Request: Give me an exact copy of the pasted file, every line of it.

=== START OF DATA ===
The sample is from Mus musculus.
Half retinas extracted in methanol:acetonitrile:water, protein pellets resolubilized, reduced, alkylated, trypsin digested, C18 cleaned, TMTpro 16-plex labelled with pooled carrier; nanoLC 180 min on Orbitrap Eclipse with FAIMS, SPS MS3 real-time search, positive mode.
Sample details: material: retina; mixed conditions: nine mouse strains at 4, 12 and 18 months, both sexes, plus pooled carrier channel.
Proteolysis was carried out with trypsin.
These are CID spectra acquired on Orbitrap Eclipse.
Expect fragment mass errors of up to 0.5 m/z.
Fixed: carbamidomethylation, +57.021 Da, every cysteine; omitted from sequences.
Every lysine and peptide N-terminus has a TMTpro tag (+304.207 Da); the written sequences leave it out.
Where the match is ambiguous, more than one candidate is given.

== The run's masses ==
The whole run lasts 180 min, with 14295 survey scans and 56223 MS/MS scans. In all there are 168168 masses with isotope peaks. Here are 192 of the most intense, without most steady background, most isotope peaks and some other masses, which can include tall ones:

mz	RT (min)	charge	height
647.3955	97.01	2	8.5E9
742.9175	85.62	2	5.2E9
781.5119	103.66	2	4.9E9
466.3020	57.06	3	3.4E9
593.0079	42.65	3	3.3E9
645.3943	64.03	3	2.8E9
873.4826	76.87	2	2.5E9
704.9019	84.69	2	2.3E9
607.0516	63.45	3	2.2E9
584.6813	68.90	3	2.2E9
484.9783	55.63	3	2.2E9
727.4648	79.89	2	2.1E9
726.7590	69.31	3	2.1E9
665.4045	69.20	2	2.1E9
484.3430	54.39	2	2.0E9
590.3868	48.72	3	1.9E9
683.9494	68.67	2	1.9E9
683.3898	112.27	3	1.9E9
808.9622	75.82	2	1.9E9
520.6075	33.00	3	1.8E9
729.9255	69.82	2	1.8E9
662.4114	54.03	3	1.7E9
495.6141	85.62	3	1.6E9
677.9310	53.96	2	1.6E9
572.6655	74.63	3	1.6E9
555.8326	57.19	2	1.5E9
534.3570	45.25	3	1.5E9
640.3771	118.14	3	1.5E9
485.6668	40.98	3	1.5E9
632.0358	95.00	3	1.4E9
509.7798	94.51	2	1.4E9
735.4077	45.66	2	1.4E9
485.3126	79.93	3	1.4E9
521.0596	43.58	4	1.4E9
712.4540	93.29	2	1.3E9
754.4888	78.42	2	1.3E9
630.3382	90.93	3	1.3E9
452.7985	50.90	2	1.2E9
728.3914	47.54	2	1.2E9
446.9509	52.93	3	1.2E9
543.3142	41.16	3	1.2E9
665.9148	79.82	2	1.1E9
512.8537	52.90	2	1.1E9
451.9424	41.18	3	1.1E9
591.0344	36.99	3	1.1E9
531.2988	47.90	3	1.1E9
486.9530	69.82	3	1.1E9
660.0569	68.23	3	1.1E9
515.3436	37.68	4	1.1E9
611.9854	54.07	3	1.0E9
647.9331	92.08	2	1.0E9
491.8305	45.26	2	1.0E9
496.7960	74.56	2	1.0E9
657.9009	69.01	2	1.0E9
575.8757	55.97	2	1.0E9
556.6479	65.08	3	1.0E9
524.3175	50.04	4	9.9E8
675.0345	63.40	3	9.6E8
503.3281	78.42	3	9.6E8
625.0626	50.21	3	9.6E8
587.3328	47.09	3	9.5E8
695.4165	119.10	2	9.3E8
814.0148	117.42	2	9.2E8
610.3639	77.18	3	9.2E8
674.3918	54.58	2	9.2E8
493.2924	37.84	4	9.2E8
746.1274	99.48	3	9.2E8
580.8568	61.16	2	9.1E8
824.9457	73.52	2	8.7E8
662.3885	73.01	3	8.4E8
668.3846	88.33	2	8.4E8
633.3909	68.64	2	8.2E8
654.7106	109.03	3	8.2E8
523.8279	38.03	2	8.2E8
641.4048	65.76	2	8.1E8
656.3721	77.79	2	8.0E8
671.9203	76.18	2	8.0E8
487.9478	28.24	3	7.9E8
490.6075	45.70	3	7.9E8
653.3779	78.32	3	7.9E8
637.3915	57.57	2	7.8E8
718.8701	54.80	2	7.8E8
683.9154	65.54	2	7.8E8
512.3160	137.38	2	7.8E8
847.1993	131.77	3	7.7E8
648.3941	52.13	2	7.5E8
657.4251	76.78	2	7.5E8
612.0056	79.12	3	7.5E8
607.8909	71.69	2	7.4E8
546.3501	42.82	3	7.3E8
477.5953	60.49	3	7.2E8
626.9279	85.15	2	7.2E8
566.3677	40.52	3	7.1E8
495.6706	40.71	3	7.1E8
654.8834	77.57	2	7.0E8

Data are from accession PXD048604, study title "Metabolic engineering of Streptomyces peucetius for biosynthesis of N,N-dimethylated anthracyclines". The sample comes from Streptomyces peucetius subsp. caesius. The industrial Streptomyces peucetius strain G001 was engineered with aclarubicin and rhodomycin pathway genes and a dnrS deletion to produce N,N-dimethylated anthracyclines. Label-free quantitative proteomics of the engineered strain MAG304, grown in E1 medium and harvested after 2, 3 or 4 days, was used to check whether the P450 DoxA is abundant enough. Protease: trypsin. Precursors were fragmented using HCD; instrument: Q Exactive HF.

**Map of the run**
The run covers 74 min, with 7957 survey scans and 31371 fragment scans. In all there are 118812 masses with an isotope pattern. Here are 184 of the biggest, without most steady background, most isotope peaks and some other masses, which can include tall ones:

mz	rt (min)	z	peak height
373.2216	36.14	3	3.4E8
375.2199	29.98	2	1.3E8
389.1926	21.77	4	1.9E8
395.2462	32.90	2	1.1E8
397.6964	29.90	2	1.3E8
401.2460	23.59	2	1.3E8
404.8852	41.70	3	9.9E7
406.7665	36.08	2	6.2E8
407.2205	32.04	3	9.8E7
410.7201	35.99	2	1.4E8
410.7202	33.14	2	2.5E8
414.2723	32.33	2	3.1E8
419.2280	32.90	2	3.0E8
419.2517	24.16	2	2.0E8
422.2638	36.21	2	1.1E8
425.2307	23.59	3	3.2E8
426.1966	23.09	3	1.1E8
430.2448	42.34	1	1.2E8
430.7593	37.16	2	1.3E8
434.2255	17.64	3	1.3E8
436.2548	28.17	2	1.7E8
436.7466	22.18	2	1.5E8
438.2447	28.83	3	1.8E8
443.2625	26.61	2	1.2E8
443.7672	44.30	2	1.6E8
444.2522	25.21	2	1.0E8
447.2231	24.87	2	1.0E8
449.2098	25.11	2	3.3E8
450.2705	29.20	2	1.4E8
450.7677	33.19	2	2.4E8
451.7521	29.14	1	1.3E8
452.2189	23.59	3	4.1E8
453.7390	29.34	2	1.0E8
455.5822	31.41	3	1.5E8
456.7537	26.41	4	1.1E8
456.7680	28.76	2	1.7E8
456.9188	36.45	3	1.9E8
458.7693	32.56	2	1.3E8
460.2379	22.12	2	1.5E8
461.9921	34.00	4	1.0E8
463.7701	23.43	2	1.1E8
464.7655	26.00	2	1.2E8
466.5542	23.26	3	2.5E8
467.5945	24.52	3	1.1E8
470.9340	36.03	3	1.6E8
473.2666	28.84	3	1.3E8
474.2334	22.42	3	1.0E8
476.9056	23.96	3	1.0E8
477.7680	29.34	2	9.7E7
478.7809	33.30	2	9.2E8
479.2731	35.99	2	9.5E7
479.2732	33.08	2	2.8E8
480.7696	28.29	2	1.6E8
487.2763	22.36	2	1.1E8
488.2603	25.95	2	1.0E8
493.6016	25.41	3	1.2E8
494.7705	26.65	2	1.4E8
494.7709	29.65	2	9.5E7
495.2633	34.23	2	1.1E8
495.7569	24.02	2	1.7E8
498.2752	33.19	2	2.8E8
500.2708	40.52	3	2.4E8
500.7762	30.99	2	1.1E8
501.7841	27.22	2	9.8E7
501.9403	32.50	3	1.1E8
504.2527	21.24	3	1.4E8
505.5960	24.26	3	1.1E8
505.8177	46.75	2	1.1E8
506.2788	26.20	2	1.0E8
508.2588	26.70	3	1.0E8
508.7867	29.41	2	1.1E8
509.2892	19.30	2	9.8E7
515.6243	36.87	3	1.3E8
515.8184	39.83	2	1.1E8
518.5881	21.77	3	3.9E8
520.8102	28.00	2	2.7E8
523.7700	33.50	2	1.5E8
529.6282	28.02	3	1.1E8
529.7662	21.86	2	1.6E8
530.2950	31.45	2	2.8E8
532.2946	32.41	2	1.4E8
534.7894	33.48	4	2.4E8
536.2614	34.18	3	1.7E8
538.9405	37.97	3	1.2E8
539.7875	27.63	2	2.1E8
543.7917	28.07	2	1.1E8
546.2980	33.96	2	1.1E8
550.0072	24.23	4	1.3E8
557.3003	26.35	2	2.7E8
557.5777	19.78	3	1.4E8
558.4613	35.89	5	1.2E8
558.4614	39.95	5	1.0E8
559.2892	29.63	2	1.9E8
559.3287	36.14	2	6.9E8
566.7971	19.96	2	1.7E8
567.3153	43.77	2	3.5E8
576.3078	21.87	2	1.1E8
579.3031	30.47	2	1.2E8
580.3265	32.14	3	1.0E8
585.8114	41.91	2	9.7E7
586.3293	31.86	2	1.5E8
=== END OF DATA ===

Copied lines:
The sample is from Mus musculus.
Half retinas extracted in methanol:acetonitrile:water, protein pellets resolubilized, reduced, alkylated, trypsin digested, C18 cleaned, TMTpro 16-plex labelled with pooled carrier; nanoLC 180 min on Orbitrap Eclipse with FAIMS, SPS MS3 real-time search, positive mode.
Sample details: material: retina; mixed conditions: nine mouse strains at 4, 12 and 18 months, both sexes, plus pooled carrier channel.
Proteolysis was carried out with trypsin.
These are CID spectra acquired on Orbitrap Eclipse.
Expect fragment mass errors of up to 0.5 m/z.
Fixed: carbamidomethylation, +57.021 Da, every cysteine; omitted from sequences.
Every lysine and peptide N-terminus has a TMTpro tag (+304.207 Da); the written sequences leave it out.
Where the match is ambiguous, more than one candidate is given.

== The run's masses ==
The whole run lasts 180 min, with 14295 survey scans and 56223 MS/MS scans. In all there are 168168 masses with isotope peaks. Here are 192 of the most intense, without most steady background, most isotope peaks and some other masses, which can include tall ones:

mz	RT (min)	charge	height
647.3955	97.01	2	8.5E9
742.9175	85.62	2	5.2E9
781.5119	103.66	2	4.9E9
466.3020	57.06	3	3.4E9
593.0079	42.65	3	3.3E9
645.3943	64.03	3	2.8E9
873.4826	76.87	2	2.5E9
704.9019	84.69	2	2.3E9
607.0516	63.45	3	2.2E9
584.6813	68.90	3	2.2E9
484.9783	55.63	3	2.2E9
727.4648	79.89	2	2.1E9
726.7590	69.31	3	2.1E9
665.4045	69.20	2	2.1E9
484.3430	54.39	2	2.0E9
590.3868	48.72	3	1.9E9
683.9494	68.67	2	1.9E9
683.3898	112.27	3	1.9E9
808.9622	75.82	2	1.9E9
520.6075	33.00	3	1.8E9
729.9255	69.82	2	1.8E9
662.4114	54.03	3	1.7E9
495.6141	85.62	3	1.6E9
677.9310	53.96	2	1.6E9
572.6655	74.63	3	1.6E9
555.8326	57.19	2	1.5E9
534.3570	45.25	3	1.5E9
640.3771	118.14	3	1.5E9
485.6668	40.98	3	1.5E9
632.0358	95.00	3	1.4E9
509.7798	94.51	2	1.4E9
735.4077	45.66	2	1.4E9
485.3126	79.93	3	1.4E9
521.0596	43.58	4	1.4E9
712.4540	93.29	2	1.3E9
754.4888	78.42	2	1.3E9
630.3382	90.93	3	1.3E9
452.7985	50.90	2	1.2E9
728.3914	47.54	2	1.2E9
446.9509	52.93	3	1.2E9
543.3142	41.16	3	1.2E9
665.9148	79.82	2	1.1E9
512.8537	52.90	2	1.1E9
451.9424	41.18	3	1.1E9
591.0344	36.99	3	1.1E9
531.2988	47.90	3	1.1E9
486.9530	69.82	3	1.1E9
660.0569	68.23	3	1.1E9
515.3436	37.68	4	1.1E9
611.9854	54.07	3	1.0E9
647.9331	92.08	2	1.0E9
491.8305	45.26	2	1.0E9
496.7960	74.56	2	1.0E9
657.9009	69.01	2	1.0E9
575.8757	55.97	2	1.0E9
556.6479	65.08	3	1.0E9
524.3175	50.04	4	9.9E8
675.0345	63.40	3	9.6E8
503.3281	78.42	3	9.6E8
625.0626	50.21	3	9.6E8
587.3328	47.09	3	9.5E8
695.4165	119.10	2	9.3E8
814.0148	117.42	2	9.2E8
610.3639	77.18	3	9.2E8
674.3918	54.58	2	9.2E8
493.2924	37.84	4	9.2E8
746.1274	99.48	3	9.2E8
580.8568	61.16	2	9.1E8
824.9457	73.52	2	8.7E8
662.3885	73.01	3	8.4E8
668.3846	88.33	2	8.4E8
633.3909	68.64	2	8.2E8
654.7106	109.03	3	8.2E8
523.8279	38.03	2	8.2E8
641.4048	65.76	2	8.1E8
656.3721	77.79	2	8.0E8
671.9203	76.18	2	8.0E8
487.9478	28.24	3	7.9E8
490.6075	45.70	3	7.9E8
653.3779	78.32	3	7.9E8
637.3915	57.57	2	7.8E8
718.8701	54.80	2	7.8E8
683.9154	65.54	2	7.8E8
512.3160	137.38	2	7.8E8
847.1993	131.77	3	7.7E8
648.3941	52.13	2	7.5E8
657.4251	76.78	2	7.5E8
612.0056	79.12	3	7.5E8
607.8909	71.69	2	7.4E8
546.3501	42.82	3	7.3E8
477.5953	60.49	3	7.2E8
626.9279	85.15	2	7.2E8
566.3677	40.52	3	7.1E8
495.6706	40.71	3	7.1E8
654.8834	77.57	2	7.0E8

Data are from accession PXD048604, study title "Metabolic engineering of Streptomyces peucetius for biosynthesis of N,N-dimethylated anthracyclines". The sample comes from Streptomyces peucetius subsp. caesius. The industrial Streptomyces peucetius strain G001 was engineered with aclarubicin and rhodomycin pathway genes and a dnrS deletion to produce N,N-dimethylated anthracyclines. Label-free quantitative proteomics of the engineered strain MAG304, grown in E1 medium and harvested after 2, 3 or 4 days, was used to check whether the P450 DoxA is abundant enough. Protease: trypsin. Precursors were fragmented using HCD; instrument: Q Exactive HF.

**Map of the run**
The run covers 74 min, with 7957 survey scans and 31371 fragment scans. In all there are 118812 masses with an isotope pattern. Here are 184 of the biggest, without most steady background, most isotope peaks and some other masses, which can include tall ones:

mz	rt (min)	z	peak height
373.2216	36.14	3	3.4E8
375.2199	29.98	2	1.3E8
389.1926	21.77	4	1.9E8
395.2462	32.90	2	1.1E8
397.6964	29.90	2	1.3E8
401.2460	23.59	2	1.3E8
404.8852	41.70	3	9.9E7
406.7665	36.08	2	6.2E8
407.2205	32.04	3	9.8E7
410.7201	35.99	2	1.4E8
410.7202	33.14	2	2.5E8
414.2723	32.33	2	3.1E8
419.2280	32.90	2	3.0E8
419.2517	24.16	2	2.0E8
422.2638	36.21	2	1.1E8
425.2307	23.59	3	3.2E8
426.1966	23.09	3	1.1E8
430.2448	42.34	1	1.2E8
430.7593	37.16	2	1.3E8
434.2255	17.64	3	1.3E8
436.2548	28.17	2	1.7E8
436.7466	22.18	2	1.5E8
438.2447	28.83	3	1.8E8
443.2625	26.61	2	1.2E8
443.7672	44.30	2	1.6E8
444.2522	25.21	2	1.0E8
447.2231	24.87	2	1.0E8
449.2098	25.11	2	3.3E8
450.2705	29.20	2	1.4E8
450.7677	33.19	2	2.4E8
451.7521	29.14	1	1.3E8
452.2189	23.59	3	4.1E8
453.7390	29.34	2	1.0E8
455.5822	31.41	3	1.5E8
456.7537	26.41	4	1.1E8
456.7680	28.76	2	1.7E8
456.9188	36.45	3	1.9E8
458.7693	32.56	2	1.3E8
460.2379	22.12	2	1.5E8
461.9921	34.00	4	1.0E8
463.7701	23.43	2	1.1E8
464.7655	26.00	2	1.2E8
466.5542	23.26	3	2.5E8
467.5945	24.52	3	1.1E8
470.9340	36.03	3	1.6E8
473.2666	28.84	3	1.3E8
474.2334	22.42	3	1.0E8
476.9056	23.96	3	1.0E8
477.7680	29.34	2	9.7E7
478.7809	33.30	2	9.2E8
479.2731	35.99	2	9.5E7
479.2732	33.08	2	2.8E8
480.7696	28.29	2	1.6E8
487.2763	22.36	2	1.1E8
488.2603	25.95	2	1.0E8
493.6016	25.41	3	1.2E8
494.7705	26.65	2	1.4E8
494.7709	29.65	2	9.5E7
495.2633	34.23	2	1.1E8
495.7569	24.02	2	1.7E8
498.2752	33.19	2	2.8E8
500.2708	40.52	3	2.4E8
500.7762	30.99	2	1.1E8
501.7841	27.22	2	9.8E7
501.9403	32.50	3	1.1E8
504.2527	21.24	3	1.4E8
505.5960	24.26	3	1.1E8
505.8177	46.75	2	1.1E8
506.2788	26.20	2	1.0E8
508.2588	26.70	3	1.0E8
508.7867	29.41	2	1.1E8
509.2892	19.30	2	9.8E7
515.6243	36.87	3	1.3E8
515.8184	39.83	2	1.1E8
518.5881	21.77	3	3.9E8
520.8102	28.00	2	2.7E8
523.7700	33.50	2	1.5E8
529.6282	28.02	3	1.1E8
529.7662	21.86	2	1.6E8
530.2950	31.45	2	2.8E8
532.2946	32.41	2	1.4E8
534.7894	33.48	4	2.4E8
536.2614	34.18	3	1.7E8
538.9405	37.97	3	1.2E8
539.7875	27.63	2	2.1E8
543.7917	28.07	2	1.1E8
546.2980	33.96	2	1.1E8
550.0072	24.23	4	1.3E8
557.3003	26.35	2	2.7E8
557.5777	19.78	3	1.4E8
558.4613	35.89	5	1.2E8
558.4614	39.95	5	1.0E8
559.2892	29.63	2	1.9E8
559.3287	36.14	2	6.9E8
566.7971	19.96	2	1.7E8
567.3153	43.77	2	3.5E8
576.3078	21.87	2	1.1E8
579.3031	30.47	2	1.2E8
580.3265	32.14	3	1.0E8
585.8114	41.91	2	9.7E7
586.3293	31.86	2	1.5E8